Pacific Still Where The Action Is

Good evening everyone,

Well, as usual I’ve been away with other things over the past week. The lull in the Atlantic has a lot to do with it. However, I usually try to at least post some articles by this time. Thank goodness for the blog. Hopefully, this latest tropical depression that formed near the Cape Verde Islands late Monday afternoon will finally get the hurricane blood flowing through my veins again. Speaking of the Cape Verde Islands, when was the last time there has been a Tropical Storm Warning issued for the Cape Verdes? I know that many of the powerful and classic hurricanes form in that part of the world, but they usually don’t issue any warnings for those areas.

Anyway, despite the latest developments in the Tropical Atlantic, which also has another area of disturbed weather moving toward the Lesser Antilles as of this time, the action continues to largely be occurring in the Pacific. First, and foremost, Tropical Storm Hector developed over the past week, and is now just a weak swirl of clouds in the open waters of the Pacific. Once the storms in the Eastern Pacific move away from the Mexican coast, the combination of cooler waters, and lack of any land, makes these storms no longer a threat. In the meantime, another tropical system has been spending this Monday rapidly developing into a storm.

Tropical Storm Ileana, which developed from a vast area of clouds and showers associated with a tropical low in the area of the Gulf of Tehuantepec, has winds of 40 mph, and is getting its act together in a hurry. Looking at the satellite, Ileana has developed a decent core of convection, and appears to have nice outflow, particularly in the southern semicircle. So, expect the National Hurricane Center to upgrade this system in the next advisory or two. But, that’s not all of it as far as the Pacific is concerned. While there isn’t much to talk about in the very busy Western Pacific on this evening, we have a major hurricane in the Central Pacific.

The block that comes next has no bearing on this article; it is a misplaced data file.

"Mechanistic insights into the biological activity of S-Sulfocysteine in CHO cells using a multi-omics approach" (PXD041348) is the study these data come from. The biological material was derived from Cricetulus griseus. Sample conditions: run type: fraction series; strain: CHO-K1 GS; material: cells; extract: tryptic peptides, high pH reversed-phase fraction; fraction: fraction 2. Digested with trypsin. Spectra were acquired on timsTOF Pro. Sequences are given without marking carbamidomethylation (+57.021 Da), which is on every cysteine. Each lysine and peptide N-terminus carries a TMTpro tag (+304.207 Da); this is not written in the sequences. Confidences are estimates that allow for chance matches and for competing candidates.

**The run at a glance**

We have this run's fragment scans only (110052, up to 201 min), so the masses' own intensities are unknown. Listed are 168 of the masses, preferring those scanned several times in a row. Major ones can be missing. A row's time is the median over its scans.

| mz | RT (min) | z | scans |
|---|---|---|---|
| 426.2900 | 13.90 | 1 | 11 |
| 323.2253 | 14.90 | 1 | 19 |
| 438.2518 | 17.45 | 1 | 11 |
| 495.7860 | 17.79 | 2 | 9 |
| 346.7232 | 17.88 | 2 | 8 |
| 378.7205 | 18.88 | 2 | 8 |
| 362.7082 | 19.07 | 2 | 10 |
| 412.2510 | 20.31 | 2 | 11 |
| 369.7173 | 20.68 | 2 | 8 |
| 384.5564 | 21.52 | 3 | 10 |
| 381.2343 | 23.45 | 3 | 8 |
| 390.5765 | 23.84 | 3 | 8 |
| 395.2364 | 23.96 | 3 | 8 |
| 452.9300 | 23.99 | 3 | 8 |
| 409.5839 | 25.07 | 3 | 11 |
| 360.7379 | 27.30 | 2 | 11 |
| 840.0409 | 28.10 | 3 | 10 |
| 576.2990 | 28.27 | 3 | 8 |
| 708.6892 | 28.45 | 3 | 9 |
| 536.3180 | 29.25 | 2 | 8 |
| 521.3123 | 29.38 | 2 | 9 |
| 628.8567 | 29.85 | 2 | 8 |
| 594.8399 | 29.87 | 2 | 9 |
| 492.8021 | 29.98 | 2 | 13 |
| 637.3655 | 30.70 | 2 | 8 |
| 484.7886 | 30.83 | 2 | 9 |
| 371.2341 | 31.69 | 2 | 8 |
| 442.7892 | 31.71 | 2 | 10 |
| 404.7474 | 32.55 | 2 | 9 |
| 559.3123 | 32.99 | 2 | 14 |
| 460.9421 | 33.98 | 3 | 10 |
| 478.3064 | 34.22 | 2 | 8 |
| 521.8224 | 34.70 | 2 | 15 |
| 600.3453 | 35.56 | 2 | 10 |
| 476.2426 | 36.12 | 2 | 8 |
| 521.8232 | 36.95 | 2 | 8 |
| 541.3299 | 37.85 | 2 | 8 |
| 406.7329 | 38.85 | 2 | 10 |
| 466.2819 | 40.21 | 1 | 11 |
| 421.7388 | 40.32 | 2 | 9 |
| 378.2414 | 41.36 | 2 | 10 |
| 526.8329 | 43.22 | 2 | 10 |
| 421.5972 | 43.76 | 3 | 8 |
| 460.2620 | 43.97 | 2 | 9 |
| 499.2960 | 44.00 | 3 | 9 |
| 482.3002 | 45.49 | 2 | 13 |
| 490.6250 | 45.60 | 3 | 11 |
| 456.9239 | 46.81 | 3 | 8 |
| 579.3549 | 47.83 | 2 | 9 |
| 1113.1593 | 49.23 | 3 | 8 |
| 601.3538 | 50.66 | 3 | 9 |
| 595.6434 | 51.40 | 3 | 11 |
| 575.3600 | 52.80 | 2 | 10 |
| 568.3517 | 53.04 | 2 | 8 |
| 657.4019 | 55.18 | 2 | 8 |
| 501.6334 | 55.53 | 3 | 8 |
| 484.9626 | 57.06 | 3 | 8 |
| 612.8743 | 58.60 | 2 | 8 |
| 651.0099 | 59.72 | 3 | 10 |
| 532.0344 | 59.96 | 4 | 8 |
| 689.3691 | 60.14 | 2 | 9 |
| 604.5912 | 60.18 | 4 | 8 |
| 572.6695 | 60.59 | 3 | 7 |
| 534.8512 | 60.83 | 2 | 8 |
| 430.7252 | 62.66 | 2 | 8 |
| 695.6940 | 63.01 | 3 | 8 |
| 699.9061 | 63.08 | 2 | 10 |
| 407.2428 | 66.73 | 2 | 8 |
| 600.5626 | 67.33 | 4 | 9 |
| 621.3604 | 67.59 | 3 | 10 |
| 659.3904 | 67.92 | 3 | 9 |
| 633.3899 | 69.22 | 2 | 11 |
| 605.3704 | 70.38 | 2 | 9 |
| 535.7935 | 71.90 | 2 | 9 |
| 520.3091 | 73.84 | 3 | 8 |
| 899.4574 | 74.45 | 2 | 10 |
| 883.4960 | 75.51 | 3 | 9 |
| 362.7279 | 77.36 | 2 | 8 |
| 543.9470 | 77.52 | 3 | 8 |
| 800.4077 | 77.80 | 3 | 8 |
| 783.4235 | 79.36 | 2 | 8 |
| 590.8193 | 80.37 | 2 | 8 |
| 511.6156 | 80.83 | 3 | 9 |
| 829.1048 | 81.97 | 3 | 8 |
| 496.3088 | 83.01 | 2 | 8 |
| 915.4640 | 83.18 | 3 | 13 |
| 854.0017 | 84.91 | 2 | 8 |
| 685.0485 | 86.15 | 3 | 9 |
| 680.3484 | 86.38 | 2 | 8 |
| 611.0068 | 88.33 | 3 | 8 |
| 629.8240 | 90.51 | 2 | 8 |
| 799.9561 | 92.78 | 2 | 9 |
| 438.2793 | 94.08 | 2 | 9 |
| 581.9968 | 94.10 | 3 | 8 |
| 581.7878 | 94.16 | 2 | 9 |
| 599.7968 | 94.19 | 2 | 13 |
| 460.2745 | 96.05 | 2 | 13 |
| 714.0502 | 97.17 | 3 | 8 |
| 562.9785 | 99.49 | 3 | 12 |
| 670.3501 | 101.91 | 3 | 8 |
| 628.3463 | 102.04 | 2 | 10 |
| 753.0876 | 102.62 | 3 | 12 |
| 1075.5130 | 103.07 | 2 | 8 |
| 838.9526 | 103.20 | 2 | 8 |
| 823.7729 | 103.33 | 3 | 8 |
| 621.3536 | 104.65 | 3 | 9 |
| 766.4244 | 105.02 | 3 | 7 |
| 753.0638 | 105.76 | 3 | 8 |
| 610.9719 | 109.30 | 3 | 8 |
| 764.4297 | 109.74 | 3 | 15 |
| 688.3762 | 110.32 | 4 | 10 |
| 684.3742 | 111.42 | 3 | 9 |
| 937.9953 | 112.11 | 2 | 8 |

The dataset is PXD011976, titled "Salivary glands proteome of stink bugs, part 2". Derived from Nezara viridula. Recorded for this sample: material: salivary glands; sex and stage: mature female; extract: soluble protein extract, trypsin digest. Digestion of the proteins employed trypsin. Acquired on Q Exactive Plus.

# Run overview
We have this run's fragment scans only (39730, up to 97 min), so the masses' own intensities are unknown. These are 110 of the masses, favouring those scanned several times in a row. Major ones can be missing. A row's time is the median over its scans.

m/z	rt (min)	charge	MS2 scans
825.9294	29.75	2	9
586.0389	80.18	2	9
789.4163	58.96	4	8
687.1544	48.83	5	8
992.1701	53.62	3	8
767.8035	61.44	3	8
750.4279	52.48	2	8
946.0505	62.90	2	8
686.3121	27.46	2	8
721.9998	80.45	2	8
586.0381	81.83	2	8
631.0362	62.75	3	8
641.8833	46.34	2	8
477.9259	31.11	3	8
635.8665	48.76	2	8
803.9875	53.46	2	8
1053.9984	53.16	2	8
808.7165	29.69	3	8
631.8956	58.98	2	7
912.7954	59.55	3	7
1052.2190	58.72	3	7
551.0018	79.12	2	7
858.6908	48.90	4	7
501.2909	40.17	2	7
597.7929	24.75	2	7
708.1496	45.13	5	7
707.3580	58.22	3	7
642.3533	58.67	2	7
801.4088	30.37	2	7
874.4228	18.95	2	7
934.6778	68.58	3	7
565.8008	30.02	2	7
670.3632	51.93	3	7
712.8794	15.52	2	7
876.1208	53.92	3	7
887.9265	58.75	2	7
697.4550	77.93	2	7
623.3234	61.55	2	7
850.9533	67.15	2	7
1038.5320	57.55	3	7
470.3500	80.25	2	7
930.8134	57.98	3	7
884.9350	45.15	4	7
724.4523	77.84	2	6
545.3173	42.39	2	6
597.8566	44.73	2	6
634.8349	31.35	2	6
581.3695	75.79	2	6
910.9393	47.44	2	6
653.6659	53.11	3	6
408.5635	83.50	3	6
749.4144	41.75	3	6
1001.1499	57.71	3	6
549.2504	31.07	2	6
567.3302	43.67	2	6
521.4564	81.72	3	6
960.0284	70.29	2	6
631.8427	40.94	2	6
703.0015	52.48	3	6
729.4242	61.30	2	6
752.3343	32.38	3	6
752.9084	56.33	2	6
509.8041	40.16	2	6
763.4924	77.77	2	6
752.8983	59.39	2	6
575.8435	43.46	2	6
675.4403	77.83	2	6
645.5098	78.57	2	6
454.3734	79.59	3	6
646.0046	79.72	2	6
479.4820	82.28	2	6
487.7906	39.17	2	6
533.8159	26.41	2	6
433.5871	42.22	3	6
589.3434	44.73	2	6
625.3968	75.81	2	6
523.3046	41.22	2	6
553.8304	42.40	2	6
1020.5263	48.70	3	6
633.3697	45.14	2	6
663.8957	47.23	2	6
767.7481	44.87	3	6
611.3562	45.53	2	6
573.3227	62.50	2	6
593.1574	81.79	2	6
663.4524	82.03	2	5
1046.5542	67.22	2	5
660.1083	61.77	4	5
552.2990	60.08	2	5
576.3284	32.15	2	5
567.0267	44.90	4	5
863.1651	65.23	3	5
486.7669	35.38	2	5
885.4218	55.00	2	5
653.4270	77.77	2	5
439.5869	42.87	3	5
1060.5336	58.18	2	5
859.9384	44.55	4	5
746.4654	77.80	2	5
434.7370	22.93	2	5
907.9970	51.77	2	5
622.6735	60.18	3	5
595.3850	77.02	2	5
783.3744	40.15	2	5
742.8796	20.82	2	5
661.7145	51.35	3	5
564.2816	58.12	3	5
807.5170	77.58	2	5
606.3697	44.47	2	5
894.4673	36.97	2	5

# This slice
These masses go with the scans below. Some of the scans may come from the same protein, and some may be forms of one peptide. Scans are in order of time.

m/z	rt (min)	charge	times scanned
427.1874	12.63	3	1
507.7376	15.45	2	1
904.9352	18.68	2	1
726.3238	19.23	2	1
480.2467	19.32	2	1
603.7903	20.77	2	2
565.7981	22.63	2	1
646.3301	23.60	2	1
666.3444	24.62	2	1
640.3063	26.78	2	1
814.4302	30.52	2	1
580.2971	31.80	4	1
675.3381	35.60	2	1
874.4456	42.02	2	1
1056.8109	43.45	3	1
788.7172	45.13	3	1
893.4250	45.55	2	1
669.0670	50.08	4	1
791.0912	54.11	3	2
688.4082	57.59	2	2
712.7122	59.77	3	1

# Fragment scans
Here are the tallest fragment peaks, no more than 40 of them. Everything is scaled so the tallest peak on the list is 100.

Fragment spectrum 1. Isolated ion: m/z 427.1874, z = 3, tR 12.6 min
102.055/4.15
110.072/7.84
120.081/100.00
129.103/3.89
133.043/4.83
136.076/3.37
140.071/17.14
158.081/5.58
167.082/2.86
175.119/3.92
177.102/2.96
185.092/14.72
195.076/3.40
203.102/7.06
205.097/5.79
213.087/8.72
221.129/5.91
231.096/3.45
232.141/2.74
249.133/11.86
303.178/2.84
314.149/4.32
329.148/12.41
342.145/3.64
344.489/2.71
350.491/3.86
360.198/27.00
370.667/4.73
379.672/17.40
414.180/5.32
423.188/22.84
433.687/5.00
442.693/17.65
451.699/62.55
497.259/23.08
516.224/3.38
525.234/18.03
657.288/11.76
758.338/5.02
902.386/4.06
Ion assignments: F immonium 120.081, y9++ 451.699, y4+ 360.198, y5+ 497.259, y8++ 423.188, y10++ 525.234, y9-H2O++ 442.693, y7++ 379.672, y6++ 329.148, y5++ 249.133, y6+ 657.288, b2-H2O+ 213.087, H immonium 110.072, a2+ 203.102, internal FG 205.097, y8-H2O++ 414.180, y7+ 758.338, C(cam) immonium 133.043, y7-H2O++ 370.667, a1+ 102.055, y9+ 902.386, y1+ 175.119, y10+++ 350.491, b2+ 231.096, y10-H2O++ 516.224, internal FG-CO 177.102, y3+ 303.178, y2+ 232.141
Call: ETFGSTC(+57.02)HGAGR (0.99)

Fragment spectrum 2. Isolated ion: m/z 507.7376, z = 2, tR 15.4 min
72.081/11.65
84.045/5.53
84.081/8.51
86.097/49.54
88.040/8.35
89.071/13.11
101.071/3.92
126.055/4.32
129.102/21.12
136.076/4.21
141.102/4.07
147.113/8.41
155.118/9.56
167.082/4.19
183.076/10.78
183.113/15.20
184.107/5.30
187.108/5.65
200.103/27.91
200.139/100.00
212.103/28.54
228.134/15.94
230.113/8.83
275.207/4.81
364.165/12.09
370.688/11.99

Hurricane Ioke, is presently moving to the southwest of the Hawaiian Island chain. Maximum sustained winds are 115 mph, which makes it a major hurricane at Category Three strength on the Saffir-Simpson Scale. Despite the fact that the satellite imagery depicts a ragged northern semicircle, Ioke, has a tight well defined eye, and it is expected to intensify according to the latest info from the Weather Channel. Ioke is forecast to turn to the Northwest, and threaten Johnston Island in the Central Pacific.

With the development of Ioke in the Central Pacific, memories come to mind of another major hurricane that rampaged through the Hawaiian islands nearly 15 years ago. Hurricane Iniki, which was a powerful hurricane with 140 mph winds, which made it a Category Four Hurricane. The storm, which moved right over the island of Kauai on September 11, 1992, was the first hurricane to affect the island chain since the 1982 season, and the first major hurricane to strike there since the year Hawaii earned statehood. Many people forget about Iniki because of the massive impact Hurricane Andrew had on the economy and collective psyche of South Florida only a few weeks earlier.

These latest developments in both the Eastern and Central Pacific continue to support the notion that we may be entering an El Nino cycle. Could the activity in the Atlantic be affected by all this action? Well, perhaps because the outflow from the systems in the Eastern Pacific, particularly Ileana could create a hostile upper level flow that could spread into the Atlantic. Those hostile upper air dynamics could impact the unorganized disturbance that is currently east of the Lesser Antilles. Only time will tell.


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One response to “Pacific Still Where The Action Is”

  1. […] Further west in the Central Pacific, we have a Super Typhoon. Ioke, which was a hurricane in the area of Hawaii last week, crossed the international date line, and is now threatening Wake Island. The storm was a major hurricane at one point as it passed to the south of Hawaii, and made an approach to largely uninhabited Johnston Island as a Category Two storm. Presently, Ioke has maximum sustained winds of 155 mph, which makes it just under the equivalent of a Category Five Hurricane in either the Atlantic or Eastern Pacific. Located some 235 miles to the East-Southeast of Wake Island, Ioke is anticipated to move very close to the island by later tonight or early Thursday (U.S. Time). […]